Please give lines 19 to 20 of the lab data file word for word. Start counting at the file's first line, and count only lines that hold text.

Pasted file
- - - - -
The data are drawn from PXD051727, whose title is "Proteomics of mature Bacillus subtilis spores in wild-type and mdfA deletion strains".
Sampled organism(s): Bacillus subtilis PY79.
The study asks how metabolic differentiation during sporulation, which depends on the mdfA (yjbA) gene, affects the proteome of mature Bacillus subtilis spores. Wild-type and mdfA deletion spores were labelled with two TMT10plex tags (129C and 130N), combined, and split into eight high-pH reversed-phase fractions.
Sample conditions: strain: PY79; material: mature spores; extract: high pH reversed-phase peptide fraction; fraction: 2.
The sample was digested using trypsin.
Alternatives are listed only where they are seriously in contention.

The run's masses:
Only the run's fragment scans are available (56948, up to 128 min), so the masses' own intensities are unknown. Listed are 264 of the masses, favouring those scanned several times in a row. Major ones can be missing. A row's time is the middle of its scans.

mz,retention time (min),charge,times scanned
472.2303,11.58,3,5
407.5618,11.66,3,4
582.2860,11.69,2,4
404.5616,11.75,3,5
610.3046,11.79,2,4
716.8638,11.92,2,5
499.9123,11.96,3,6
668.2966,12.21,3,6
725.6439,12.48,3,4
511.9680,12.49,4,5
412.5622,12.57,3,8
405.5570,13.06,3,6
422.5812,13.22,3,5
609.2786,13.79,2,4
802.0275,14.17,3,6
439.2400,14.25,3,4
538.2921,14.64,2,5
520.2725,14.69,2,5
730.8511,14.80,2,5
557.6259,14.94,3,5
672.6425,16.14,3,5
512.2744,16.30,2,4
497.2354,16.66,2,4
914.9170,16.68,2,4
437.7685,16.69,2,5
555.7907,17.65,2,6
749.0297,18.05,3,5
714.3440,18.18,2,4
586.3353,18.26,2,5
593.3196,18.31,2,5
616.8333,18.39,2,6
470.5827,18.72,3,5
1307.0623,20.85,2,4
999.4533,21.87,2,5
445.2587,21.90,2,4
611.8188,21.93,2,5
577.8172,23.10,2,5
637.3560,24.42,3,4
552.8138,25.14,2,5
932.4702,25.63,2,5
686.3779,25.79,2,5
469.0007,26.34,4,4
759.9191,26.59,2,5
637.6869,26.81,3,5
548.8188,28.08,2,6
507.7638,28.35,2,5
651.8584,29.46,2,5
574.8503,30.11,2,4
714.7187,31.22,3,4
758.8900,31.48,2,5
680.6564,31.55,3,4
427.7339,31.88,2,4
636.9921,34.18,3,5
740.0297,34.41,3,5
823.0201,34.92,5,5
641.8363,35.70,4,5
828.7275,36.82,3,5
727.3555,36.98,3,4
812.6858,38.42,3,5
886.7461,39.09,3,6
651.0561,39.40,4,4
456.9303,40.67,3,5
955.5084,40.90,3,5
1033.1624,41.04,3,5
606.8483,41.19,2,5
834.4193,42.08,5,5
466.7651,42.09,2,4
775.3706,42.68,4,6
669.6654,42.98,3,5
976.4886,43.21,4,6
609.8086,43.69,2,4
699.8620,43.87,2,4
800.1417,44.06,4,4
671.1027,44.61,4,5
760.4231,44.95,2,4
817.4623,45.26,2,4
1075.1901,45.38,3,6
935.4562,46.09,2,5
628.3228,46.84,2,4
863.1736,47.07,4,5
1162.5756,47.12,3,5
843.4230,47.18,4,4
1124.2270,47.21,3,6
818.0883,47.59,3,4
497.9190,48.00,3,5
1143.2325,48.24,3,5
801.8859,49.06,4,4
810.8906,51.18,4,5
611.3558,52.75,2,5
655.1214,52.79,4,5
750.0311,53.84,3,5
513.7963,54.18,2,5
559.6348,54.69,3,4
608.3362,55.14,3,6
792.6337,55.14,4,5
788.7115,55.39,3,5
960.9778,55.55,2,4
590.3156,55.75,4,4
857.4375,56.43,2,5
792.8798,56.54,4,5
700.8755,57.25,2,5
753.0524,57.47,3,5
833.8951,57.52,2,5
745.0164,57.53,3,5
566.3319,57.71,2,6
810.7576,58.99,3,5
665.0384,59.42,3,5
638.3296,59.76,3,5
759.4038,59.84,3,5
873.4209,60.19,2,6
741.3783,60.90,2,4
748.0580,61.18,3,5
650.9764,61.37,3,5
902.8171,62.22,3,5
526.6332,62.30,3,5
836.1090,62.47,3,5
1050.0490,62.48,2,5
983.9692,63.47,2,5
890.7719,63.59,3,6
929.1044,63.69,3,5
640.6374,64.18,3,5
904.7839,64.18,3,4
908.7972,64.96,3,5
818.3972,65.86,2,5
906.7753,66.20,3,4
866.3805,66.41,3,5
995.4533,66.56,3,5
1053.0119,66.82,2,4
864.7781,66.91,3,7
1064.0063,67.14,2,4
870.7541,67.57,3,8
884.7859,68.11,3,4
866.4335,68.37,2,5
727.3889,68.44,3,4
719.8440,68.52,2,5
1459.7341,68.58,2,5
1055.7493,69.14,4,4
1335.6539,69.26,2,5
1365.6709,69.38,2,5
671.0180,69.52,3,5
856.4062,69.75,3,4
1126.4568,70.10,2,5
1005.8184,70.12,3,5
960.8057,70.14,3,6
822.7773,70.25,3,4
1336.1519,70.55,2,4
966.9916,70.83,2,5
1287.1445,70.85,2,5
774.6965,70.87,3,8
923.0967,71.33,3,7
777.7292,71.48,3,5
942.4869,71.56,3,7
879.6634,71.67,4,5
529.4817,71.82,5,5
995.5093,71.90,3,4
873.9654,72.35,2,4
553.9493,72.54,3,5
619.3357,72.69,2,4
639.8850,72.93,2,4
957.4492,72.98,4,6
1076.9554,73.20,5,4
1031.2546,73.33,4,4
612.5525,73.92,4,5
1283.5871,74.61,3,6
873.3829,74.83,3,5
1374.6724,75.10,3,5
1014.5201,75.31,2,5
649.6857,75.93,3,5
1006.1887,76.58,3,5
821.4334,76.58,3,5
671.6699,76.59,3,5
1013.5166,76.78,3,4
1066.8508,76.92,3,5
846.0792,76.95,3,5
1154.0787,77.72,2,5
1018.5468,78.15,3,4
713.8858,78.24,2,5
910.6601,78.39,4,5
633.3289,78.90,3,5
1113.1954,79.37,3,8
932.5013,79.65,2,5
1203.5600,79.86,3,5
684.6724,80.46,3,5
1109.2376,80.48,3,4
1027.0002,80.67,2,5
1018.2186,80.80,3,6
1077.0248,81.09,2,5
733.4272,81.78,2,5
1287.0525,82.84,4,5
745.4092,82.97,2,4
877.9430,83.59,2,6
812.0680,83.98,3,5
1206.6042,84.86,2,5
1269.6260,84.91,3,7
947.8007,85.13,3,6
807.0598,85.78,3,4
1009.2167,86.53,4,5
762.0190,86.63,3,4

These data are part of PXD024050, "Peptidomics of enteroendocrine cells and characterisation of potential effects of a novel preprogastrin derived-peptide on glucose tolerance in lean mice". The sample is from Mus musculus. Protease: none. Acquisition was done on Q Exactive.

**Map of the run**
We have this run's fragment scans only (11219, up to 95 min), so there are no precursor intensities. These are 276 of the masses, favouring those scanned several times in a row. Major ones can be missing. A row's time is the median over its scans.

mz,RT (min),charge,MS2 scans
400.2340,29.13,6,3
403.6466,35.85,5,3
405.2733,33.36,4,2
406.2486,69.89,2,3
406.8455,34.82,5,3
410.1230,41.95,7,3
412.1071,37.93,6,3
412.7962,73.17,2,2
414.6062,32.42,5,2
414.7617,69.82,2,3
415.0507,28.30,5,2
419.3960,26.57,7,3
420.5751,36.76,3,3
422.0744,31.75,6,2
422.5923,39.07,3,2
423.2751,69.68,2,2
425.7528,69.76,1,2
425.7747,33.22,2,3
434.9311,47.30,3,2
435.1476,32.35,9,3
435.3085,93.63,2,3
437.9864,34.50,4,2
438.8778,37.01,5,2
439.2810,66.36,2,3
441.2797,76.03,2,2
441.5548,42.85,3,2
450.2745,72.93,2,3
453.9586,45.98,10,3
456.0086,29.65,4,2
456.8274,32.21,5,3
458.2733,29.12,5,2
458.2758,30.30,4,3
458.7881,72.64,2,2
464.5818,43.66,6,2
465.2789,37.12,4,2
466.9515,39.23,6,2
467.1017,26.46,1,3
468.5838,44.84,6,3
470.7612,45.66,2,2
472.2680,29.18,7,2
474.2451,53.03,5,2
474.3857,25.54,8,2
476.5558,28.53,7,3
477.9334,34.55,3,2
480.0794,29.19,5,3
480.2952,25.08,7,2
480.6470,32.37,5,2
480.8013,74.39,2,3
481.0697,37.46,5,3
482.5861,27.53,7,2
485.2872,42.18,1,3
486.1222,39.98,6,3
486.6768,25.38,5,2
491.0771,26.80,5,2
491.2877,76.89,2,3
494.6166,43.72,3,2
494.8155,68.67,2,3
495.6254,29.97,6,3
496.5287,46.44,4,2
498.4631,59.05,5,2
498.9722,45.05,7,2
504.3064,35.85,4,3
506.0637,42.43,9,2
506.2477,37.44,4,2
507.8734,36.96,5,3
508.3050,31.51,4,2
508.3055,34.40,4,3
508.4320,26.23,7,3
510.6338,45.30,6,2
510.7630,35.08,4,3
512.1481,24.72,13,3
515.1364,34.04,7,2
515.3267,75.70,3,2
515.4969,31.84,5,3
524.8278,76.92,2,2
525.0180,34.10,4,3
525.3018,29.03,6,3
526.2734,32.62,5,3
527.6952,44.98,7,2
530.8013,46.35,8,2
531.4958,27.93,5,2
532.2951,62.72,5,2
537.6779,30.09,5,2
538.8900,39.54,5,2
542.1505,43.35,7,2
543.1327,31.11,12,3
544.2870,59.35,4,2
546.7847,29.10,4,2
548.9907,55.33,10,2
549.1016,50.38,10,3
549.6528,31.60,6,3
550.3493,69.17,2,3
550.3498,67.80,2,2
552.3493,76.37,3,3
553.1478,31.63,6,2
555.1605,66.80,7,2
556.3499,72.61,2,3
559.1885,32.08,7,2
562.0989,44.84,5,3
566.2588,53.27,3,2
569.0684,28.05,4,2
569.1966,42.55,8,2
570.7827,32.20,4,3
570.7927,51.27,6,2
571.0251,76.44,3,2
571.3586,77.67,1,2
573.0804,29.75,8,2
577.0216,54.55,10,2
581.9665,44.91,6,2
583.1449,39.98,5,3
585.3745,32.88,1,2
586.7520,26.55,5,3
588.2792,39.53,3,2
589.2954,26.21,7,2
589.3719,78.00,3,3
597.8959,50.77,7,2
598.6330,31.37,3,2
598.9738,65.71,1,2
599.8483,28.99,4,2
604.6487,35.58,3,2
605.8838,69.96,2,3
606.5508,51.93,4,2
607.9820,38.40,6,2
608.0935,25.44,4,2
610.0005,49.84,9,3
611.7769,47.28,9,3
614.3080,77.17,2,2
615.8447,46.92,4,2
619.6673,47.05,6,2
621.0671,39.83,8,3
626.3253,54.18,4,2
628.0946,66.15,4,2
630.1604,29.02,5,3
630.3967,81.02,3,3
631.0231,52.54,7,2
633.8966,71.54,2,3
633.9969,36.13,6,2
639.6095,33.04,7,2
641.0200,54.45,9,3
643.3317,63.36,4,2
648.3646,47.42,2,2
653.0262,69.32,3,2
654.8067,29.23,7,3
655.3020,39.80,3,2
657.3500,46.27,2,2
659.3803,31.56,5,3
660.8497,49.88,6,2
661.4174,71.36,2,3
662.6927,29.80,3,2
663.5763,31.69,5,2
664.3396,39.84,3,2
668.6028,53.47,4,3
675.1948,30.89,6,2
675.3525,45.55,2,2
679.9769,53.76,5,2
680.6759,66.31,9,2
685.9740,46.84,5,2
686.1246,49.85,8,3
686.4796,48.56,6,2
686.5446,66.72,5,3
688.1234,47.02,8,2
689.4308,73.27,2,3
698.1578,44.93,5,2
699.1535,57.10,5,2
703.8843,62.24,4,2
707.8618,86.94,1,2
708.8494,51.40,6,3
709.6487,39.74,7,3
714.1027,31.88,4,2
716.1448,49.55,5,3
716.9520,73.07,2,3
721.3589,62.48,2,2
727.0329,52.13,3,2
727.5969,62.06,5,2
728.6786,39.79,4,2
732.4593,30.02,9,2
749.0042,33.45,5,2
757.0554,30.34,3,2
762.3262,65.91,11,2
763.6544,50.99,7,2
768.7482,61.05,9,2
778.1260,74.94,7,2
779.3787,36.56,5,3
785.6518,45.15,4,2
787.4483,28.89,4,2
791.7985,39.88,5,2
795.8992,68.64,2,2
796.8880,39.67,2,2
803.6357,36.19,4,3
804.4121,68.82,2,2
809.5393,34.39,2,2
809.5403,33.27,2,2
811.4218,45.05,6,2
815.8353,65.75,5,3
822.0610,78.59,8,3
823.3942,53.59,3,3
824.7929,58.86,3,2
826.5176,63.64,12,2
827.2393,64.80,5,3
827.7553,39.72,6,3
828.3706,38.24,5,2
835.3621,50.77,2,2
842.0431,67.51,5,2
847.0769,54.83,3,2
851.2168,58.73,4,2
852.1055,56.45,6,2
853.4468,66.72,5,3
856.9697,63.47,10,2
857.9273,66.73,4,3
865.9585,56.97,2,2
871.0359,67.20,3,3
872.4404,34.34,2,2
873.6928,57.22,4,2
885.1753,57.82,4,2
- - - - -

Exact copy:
511.9680,12.49,4,5
412.5622,12.57,3,8